Facial Rash: Causes and Treatment

A rash on the face is a distressing condition for most people as it can be cosmetically challenging. The rash may manifest, accompanied with itching, blistering, bleeding, redness, scaling, swelling, and dry skin. The appearance of the facial rash may vary in appearance, location and severity according to its underlying cause.  For instance, it can be red, white, purple or silver in color. The texture of the rash too can vary as being bumpy, scaly, smooth or raised. Also what to note is whether the rash affects a small area in the face or spreads across a large area. Facial rashes can be caused by a number of conditions that range from mild to extremely serious. This article will help you identify the possible causes of rashes on face as well as become educated on available treatment for the condition.

The Causes of Rash on Face

The appearance of the facial rash and its symptoms depend on its cause. Below is a list of the most probable causes of face rashes.

How to Treat Rash on Face

Facial rashes can be annoying primarily because it can affect the facial appearance. The treatment of a facial rash will depend on the severity and underlying cause. There are several natural remedies that provide relief and cure the rash, although more serious cases of facial rashes require over-the-counter medications or prescription medical intervention.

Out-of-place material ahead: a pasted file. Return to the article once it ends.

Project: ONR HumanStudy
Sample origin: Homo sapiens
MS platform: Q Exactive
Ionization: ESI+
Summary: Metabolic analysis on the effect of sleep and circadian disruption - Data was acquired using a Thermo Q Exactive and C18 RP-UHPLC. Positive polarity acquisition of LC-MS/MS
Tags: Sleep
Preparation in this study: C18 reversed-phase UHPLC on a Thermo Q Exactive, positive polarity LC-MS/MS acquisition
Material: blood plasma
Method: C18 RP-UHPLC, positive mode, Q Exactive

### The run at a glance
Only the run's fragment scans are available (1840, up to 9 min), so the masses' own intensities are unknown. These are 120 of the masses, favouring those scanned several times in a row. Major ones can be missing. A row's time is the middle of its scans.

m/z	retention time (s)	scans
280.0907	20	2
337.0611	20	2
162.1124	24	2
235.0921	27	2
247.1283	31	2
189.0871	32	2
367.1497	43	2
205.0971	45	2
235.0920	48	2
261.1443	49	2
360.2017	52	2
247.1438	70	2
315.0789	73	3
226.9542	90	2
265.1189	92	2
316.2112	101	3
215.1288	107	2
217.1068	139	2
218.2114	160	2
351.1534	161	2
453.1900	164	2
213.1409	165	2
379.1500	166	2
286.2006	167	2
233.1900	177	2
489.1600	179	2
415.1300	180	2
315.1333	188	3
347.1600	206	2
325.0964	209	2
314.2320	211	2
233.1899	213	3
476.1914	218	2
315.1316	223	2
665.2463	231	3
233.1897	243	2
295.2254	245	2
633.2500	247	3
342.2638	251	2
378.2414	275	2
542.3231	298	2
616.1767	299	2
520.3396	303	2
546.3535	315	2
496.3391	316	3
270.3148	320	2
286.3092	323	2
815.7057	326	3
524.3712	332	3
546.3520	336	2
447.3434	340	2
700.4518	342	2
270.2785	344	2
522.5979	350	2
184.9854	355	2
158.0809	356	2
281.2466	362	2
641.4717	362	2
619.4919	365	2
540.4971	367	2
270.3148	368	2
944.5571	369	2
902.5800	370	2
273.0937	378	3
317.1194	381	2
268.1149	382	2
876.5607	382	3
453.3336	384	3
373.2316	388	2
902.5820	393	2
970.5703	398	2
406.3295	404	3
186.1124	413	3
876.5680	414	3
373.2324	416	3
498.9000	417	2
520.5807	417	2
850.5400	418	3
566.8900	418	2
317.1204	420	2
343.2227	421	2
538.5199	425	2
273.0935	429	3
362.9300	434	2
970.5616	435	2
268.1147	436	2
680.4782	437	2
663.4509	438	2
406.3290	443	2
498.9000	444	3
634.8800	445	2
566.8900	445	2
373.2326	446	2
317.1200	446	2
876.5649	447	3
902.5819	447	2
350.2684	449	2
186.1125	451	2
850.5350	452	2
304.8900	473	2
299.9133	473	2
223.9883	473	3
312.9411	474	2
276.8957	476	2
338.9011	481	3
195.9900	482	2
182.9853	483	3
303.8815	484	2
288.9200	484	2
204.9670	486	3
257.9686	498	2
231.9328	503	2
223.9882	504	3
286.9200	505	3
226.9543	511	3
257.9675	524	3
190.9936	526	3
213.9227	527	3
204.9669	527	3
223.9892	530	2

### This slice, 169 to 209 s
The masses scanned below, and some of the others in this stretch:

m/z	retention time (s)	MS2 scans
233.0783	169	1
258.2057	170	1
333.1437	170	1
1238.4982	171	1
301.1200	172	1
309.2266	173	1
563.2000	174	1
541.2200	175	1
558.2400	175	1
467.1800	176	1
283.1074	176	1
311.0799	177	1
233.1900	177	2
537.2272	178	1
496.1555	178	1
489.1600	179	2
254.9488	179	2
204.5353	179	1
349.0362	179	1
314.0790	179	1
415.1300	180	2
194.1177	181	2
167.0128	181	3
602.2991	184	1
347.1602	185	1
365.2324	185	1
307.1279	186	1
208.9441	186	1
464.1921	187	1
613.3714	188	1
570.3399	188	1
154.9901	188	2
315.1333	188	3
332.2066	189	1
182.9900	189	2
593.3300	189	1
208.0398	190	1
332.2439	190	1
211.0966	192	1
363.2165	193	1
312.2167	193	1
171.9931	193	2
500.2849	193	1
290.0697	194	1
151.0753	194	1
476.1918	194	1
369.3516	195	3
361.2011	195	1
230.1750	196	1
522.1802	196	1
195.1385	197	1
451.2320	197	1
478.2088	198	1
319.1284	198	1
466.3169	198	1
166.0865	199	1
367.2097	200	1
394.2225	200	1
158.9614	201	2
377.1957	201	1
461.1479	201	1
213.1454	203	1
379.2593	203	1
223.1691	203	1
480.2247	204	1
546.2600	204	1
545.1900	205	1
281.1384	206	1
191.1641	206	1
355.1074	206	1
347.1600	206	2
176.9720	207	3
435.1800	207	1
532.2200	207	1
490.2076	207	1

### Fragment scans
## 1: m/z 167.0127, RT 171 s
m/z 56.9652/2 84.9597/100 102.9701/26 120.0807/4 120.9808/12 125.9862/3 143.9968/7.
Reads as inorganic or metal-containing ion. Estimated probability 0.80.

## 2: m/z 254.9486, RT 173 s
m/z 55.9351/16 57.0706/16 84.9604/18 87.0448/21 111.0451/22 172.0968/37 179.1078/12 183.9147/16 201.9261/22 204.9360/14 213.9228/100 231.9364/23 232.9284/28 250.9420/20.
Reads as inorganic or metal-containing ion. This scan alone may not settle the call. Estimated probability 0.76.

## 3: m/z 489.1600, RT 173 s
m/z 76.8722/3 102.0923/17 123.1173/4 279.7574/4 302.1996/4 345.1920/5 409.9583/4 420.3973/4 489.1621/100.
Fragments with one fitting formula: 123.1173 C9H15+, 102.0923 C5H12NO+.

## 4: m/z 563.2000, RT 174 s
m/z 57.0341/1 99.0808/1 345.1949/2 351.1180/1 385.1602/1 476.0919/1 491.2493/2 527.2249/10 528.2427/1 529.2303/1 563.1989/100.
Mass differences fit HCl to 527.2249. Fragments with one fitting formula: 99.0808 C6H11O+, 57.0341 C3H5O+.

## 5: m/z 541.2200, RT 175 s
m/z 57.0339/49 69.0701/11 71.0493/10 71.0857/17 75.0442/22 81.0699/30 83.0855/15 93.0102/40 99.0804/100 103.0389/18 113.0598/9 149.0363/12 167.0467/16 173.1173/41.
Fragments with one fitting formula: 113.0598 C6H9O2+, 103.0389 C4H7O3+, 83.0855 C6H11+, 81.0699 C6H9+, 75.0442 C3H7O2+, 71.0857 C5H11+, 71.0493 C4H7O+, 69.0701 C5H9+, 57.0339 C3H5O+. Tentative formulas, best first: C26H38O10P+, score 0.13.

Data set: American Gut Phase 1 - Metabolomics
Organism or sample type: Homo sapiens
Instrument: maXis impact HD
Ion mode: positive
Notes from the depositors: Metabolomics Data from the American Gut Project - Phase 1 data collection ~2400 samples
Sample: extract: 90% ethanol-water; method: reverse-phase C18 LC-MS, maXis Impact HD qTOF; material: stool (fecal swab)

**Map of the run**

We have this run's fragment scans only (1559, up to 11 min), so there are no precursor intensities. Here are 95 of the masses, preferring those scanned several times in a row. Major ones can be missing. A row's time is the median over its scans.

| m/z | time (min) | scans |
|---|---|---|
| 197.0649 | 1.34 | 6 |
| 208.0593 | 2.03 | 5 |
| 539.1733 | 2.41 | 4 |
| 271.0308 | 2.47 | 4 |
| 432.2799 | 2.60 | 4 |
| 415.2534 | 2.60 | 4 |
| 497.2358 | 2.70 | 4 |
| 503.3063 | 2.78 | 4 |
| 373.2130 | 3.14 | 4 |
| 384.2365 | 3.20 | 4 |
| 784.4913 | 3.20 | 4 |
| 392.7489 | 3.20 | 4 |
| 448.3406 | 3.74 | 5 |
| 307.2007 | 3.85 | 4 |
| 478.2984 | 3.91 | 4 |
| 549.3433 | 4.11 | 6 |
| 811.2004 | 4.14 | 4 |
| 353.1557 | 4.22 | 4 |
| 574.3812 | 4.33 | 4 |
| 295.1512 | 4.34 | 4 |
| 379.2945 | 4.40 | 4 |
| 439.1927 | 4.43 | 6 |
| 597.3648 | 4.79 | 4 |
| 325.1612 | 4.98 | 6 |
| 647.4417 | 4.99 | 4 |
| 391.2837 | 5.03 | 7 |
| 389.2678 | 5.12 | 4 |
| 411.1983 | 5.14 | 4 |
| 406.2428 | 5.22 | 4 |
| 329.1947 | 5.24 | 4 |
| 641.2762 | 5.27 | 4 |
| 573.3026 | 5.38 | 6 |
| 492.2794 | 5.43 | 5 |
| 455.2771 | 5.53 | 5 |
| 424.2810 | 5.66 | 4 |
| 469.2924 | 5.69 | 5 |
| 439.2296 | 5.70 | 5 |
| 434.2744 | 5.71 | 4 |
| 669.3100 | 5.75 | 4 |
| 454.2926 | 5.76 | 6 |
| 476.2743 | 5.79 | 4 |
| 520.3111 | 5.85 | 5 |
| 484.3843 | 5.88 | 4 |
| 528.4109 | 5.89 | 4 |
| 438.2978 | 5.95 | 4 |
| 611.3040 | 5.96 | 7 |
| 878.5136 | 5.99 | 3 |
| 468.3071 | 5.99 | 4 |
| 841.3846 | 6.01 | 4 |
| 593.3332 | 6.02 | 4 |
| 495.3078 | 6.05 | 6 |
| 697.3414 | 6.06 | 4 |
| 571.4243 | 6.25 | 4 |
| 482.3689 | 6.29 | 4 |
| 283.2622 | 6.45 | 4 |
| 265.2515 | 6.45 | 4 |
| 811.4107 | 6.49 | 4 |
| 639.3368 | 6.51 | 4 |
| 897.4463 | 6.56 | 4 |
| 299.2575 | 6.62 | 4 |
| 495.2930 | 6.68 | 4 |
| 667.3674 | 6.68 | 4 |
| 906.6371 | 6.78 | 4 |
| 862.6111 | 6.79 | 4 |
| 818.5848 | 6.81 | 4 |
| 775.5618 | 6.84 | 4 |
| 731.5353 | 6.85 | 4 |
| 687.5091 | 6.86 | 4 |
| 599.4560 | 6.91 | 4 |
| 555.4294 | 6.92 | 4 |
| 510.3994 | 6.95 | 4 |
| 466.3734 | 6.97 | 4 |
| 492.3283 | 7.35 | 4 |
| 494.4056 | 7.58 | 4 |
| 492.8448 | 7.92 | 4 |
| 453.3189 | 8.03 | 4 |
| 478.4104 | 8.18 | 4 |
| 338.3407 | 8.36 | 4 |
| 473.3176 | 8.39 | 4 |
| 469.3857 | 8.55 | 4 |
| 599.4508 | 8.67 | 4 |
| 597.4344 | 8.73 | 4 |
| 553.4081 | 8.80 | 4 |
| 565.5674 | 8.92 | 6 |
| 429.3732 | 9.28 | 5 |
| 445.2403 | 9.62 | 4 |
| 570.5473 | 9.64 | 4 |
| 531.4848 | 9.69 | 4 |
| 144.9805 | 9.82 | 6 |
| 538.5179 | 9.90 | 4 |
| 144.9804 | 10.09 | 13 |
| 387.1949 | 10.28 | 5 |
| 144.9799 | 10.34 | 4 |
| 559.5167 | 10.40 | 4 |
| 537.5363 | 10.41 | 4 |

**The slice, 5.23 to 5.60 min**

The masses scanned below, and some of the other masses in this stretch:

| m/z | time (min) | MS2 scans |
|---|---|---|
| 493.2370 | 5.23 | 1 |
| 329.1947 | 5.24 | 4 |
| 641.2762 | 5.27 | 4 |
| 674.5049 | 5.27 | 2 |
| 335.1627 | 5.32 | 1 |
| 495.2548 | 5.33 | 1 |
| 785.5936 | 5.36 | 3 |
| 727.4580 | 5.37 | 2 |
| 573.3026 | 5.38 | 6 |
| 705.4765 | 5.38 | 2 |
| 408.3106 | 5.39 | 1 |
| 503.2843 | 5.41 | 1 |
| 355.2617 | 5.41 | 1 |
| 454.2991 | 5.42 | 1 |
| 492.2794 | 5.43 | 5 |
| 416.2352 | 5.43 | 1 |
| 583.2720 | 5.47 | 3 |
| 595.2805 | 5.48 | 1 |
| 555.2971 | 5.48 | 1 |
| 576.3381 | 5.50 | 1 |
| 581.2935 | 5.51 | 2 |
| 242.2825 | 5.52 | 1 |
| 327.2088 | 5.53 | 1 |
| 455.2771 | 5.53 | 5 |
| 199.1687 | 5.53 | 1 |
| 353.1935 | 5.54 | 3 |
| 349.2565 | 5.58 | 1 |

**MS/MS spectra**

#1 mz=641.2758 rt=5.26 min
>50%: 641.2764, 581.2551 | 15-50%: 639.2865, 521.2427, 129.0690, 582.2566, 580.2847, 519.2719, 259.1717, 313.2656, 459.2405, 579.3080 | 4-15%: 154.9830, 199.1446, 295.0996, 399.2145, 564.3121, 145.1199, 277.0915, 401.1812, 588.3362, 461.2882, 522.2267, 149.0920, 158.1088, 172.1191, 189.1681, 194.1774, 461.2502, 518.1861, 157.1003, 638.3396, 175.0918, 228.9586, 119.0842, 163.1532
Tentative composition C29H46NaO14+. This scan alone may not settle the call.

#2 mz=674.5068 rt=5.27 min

Natural remedies for treating rash on the face include:

Certain steps and practices as well as remedies that can help avoid or treat facial rashes include the following:

In situations where above remedies are not effective in curing the rash, topical creams may be prescribed by a doctor. Most of these medications will be anti-allergy medications. Topical steroids are categorized under 7 groupings based on potency and below are a list of the most common medications grouped accordingly. Group 7 medications are least potent and appropriate for mild conditions while group 1 medications will be prescribed for a severe case of contact dermatitis.

Topical steroids are typically classified into 7 groups on the basis of potency level, with group 1 being the strongest and group 7 being the weakest. The following are examples of commonly used topical steroids from each group:

When treating children, the doctors will recommend milder forms of topical applications and currently, Cutivate (fluticasone propionate) and Elocon (mometasone furoate) are deemed to be safer for kids according to recently published results. Cutivate is also the only FDA approved topical steroid for infants of 3 month age range.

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